Interesting. That's fairly rare in my experience. When I was in graduate school (EE) the program had a number of students with a physics BS degree that the U. shot-gunned into the engineering department after a six week engineering jam session. They physics folks did well in the conversion; I'm told going the other way - engineering to physics - is harder.
My plan is to be in a similar boat. I'm finishing up an undergrad in computer engineering, starting a PhD in computer science next year, and want to work somewhere at some point. I'm not sure if I'd ever be considered an engineer, even though I went through all that torture.
What if you don't have a job or don't have one in industry/academia? Do non-engineering fields still count as industry? Does being a research assistant (grad student/undergrad research/etc.) count as an academia job? I work as a writing tutor for my school, but I don't think that's what you have in mind for "academia". I have a friend who teaches test prep and does marketing analysis with an electrical engineering degrees; he's a second degree student in ee who stayed in his pre-engineering degree career 'cause the market tanked.
A Phd in many fields is the key to being successful, even necessary, a PhD in other fields can actually be a hinderance if you want to work and not go into academics.
I have a friend that is an inventor for a huge computer company. He has a BS in Physics, but only got a masters in Computer Science. He felt that for what he wanted to do (R&D) a PhD would make him unattractive, salary and all that. He holds over a dozen US Patents for his inventions with the computer company he works for. He absolutely loves what he does, so maybe there is something to what he says. It's something you have to really look at, how many people in the field and level you wish to work in have PhD's? Will companies consider you over qualified or is it the key that will unlock the door to get you where you want to be?
For many of us, a PhD is simply not necessary. I work in R&D and I know many that do as well that don't have a doctorate. Gradually it is becoming more necessary to have a Master's though.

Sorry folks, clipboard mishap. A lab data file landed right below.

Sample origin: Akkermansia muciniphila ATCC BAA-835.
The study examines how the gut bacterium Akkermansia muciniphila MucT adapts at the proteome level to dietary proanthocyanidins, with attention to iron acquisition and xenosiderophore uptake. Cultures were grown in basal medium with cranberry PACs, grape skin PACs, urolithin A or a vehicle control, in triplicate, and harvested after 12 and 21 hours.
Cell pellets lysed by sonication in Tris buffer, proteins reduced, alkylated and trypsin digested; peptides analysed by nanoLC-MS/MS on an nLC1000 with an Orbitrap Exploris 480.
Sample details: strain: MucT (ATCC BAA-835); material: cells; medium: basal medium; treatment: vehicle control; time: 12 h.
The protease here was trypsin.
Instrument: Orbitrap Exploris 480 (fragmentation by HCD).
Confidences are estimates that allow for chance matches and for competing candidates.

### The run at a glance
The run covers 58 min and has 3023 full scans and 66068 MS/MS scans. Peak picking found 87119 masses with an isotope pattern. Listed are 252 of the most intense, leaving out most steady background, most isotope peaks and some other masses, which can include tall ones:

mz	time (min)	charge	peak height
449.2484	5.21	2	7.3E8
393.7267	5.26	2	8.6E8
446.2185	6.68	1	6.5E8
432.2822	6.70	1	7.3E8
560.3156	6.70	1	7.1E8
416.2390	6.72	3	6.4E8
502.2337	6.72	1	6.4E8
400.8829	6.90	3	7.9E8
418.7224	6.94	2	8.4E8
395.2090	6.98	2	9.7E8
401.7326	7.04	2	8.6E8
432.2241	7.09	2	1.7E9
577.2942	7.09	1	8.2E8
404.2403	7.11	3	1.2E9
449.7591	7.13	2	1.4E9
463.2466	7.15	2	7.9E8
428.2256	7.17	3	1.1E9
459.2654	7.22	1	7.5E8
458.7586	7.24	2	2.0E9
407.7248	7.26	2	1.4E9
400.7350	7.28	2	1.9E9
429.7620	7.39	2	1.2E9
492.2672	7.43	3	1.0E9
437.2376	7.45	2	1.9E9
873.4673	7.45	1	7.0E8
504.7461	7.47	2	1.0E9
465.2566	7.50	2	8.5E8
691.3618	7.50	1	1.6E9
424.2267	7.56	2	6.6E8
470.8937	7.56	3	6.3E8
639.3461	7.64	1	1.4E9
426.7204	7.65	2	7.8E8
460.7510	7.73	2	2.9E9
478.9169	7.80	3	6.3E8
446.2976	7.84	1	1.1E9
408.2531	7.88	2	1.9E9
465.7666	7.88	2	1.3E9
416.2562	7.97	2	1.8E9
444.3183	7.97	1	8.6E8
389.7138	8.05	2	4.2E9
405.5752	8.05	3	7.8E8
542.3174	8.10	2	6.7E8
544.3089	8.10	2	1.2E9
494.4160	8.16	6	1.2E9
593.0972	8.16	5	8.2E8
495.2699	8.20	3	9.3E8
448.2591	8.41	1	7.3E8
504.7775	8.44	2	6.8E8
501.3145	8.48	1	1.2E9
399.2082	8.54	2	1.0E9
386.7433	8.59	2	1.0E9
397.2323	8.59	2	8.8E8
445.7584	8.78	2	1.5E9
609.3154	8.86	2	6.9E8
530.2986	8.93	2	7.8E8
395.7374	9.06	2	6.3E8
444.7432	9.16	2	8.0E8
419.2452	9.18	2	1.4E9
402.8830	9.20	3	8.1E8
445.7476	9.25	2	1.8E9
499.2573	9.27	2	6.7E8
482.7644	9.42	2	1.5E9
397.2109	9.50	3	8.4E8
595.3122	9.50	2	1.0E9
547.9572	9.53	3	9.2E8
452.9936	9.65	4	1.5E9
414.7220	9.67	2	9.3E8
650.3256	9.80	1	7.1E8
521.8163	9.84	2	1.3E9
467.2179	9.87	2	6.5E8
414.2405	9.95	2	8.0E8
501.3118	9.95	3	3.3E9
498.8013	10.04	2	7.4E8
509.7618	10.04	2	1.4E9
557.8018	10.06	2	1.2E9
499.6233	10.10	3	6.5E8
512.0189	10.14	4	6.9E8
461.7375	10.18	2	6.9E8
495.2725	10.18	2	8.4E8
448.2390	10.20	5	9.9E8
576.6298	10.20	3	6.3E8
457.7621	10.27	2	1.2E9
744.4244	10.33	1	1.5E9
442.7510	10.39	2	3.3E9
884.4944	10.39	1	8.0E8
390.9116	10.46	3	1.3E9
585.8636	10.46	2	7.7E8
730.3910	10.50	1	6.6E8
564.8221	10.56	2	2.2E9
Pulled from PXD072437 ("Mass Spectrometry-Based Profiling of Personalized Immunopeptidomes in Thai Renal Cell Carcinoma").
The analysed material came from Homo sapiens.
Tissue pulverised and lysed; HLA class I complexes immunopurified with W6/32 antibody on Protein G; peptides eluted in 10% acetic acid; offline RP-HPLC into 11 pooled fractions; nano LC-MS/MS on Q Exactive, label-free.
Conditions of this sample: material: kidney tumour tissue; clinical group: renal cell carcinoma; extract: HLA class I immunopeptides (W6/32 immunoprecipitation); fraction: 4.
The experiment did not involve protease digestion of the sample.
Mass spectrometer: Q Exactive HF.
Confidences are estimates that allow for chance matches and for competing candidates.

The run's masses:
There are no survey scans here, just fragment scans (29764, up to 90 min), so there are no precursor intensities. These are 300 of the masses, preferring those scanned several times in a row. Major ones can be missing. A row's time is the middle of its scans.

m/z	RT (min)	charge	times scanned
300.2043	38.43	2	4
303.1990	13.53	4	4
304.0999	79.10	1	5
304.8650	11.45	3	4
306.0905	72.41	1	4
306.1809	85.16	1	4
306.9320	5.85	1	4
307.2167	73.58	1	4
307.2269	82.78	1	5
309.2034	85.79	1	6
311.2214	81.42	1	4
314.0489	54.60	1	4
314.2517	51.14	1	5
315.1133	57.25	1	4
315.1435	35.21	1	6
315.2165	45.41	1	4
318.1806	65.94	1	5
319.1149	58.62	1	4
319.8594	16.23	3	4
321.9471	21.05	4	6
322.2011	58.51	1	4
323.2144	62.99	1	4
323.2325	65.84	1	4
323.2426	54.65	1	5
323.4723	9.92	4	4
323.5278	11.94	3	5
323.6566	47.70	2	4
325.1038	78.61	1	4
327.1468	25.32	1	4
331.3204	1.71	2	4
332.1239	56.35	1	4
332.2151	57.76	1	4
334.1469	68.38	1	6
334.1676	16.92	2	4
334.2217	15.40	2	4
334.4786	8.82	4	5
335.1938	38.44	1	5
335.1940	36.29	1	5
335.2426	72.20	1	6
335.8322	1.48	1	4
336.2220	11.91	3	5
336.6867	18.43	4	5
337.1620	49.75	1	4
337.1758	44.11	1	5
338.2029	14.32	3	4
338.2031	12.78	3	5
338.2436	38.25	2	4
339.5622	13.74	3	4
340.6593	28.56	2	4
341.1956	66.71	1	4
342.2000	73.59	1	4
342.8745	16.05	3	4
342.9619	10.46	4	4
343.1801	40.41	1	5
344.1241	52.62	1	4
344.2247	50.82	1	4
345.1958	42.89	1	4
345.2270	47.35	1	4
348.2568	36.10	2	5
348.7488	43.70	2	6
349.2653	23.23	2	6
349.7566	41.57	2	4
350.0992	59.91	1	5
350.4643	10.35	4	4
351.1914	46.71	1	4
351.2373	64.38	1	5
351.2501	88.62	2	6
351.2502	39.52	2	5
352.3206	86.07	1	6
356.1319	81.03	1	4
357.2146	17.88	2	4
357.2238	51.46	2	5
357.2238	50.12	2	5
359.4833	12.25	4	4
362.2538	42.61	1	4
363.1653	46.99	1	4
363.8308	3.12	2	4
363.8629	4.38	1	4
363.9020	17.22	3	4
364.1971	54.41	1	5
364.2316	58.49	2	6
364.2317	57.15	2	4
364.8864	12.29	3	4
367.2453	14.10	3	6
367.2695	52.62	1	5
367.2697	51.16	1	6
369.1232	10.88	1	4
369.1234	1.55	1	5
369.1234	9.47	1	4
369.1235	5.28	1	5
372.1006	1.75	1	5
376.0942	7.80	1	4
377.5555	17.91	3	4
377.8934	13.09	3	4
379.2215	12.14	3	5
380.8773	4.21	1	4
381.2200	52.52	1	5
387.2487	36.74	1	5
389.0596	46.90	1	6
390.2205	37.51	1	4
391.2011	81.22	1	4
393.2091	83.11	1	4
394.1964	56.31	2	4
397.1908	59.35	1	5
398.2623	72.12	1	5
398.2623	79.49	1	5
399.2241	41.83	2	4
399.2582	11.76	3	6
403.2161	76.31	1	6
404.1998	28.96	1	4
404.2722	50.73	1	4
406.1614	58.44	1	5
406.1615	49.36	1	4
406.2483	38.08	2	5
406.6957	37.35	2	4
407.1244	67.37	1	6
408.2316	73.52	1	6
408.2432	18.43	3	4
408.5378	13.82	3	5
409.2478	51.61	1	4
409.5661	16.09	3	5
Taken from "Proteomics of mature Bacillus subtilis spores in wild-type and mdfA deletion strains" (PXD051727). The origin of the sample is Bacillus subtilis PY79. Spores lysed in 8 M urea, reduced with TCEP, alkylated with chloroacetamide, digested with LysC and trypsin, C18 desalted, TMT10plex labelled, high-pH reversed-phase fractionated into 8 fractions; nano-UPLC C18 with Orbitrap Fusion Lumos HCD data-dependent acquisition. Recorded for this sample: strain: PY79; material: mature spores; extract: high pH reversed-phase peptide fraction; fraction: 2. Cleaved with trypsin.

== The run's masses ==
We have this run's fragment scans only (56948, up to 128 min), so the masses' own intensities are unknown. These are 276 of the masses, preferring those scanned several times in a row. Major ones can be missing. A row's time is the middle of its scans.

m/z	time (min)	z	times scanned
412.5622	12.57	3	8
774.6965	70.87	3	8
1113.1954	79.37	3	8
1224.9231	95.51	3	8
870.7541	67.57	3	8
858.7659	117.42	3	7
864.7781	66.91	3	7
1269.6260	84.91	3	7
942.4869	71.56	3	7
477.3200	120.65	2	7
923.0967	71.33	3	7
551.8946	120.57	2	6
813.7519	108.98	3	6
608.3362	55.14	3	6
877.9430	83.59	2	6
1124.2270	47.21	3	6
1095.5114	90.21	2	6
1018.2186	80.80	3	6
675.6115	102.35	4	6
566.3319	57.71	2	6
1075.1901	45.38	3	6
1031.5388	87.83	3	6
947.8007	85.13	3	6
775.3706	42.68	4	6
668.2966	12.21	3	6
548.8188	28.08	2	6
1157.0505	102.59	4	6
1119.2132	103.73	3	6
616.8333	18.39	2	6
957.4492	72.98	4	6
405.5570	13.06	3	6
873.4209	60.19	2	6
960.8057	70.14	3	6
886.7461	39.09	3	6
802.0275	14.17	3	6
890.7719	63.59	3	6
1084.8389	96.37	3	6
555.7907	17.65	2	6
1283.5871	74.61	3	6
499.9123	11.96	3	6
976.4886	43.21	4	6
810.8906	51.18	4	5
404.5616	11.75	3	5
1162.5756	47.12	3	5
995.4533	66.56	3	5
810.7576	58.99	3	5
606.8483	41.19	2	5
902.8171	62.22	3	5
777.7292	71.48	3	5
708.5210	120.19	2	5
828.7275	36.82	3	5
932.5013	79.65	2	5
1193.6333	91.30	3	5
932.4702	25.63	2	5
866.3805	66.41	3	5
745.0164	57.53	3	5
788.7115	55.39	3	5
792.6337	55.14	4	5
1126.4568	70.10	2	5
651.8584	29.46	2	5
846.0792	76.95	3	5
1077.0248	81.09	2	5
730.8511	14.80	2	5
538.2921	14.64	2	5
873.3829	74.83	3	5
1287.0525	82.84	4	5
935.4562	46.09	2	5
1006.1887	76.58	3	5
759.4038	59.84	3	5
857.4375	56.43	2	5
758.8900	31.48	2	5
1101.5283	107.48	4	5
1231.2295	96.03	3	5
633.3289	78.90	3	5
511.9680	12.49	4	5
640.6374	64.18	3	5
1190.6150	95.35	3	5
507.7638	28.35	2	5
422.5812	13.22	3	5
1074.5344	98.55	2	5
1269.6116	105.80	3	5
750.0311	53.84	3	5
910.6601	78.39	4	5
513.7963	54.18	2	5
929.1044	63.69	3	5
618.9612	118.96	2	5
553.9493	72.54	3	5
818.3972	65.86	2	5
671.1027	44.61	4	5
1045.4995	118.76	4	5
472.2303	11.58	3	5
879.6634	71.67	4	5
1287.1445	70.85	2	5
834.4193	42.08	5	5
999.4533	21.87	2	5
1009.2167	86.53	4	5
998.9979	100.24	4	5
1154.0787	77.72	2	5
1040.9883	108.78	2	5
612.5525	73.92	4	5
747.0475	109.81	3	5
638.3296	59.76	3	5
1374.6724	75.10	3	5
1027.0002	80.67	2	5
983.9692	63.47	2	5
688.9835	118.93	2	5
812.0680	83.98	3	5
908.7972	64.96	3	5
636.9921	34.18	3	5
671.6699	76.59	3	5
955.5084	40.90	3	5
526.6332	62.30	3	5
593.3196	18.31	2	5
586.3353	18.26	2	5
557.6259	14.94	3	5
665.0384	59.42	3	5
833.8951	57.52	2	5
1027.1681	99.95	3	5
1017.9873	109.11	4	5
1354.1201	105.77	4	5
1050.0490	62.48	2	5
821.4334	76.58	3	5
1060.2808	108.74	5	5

I get my BSMET in May and will see how far that can get me before spending a dramatic amount of money on a MSME. I have a professor saying he wants to support me for my PhD, but then I'll have a PhD at 26 with very little work experience, which seems a tad bit late to move out and begin working.
Depending on the field, this might not be a handicap. I know PhD in economics are sought after even if they PhD graduates have 0 experience.
I find this disturbing. People with advanced degrees ought to have relevant experience, in order to be employable at a compensation level that relates to their degree. I'd much rather hire a new graduate that has been working in summer co-op jobs or independently every year, than someone who has been living with mommy and daddy, and has been kicking back every summer. The lack of relevant experience would be a deal-breaker for me if I were the HR person.
Maybe that explains the economics downturn? :tongue2:
I would be more interested in the IQ of the individual than whether or not they have internship or co-op experience. NASA hired a bunch of "inexperienced" college kids in the 1960's. That hiring strategy worked out pretty well for them.
Yes and no. Yes in the sense that a Ph.D. was not really a requirement for the job, but no in the sense that without the programming skills I learned as a graduate student, I wouldn't be capable of doing the job as effectively, if at all.
I think it was extremely valuable to get a Ph.D., despite never having pursued an academic career. I think it opened my mind to a degree that just work experience would not have done.
As for being overqualified... I've never really had a problem. Perhaps this is just the computer industry in Silicon Valley, but personally, having a Ph.D. has never been anything but a plus.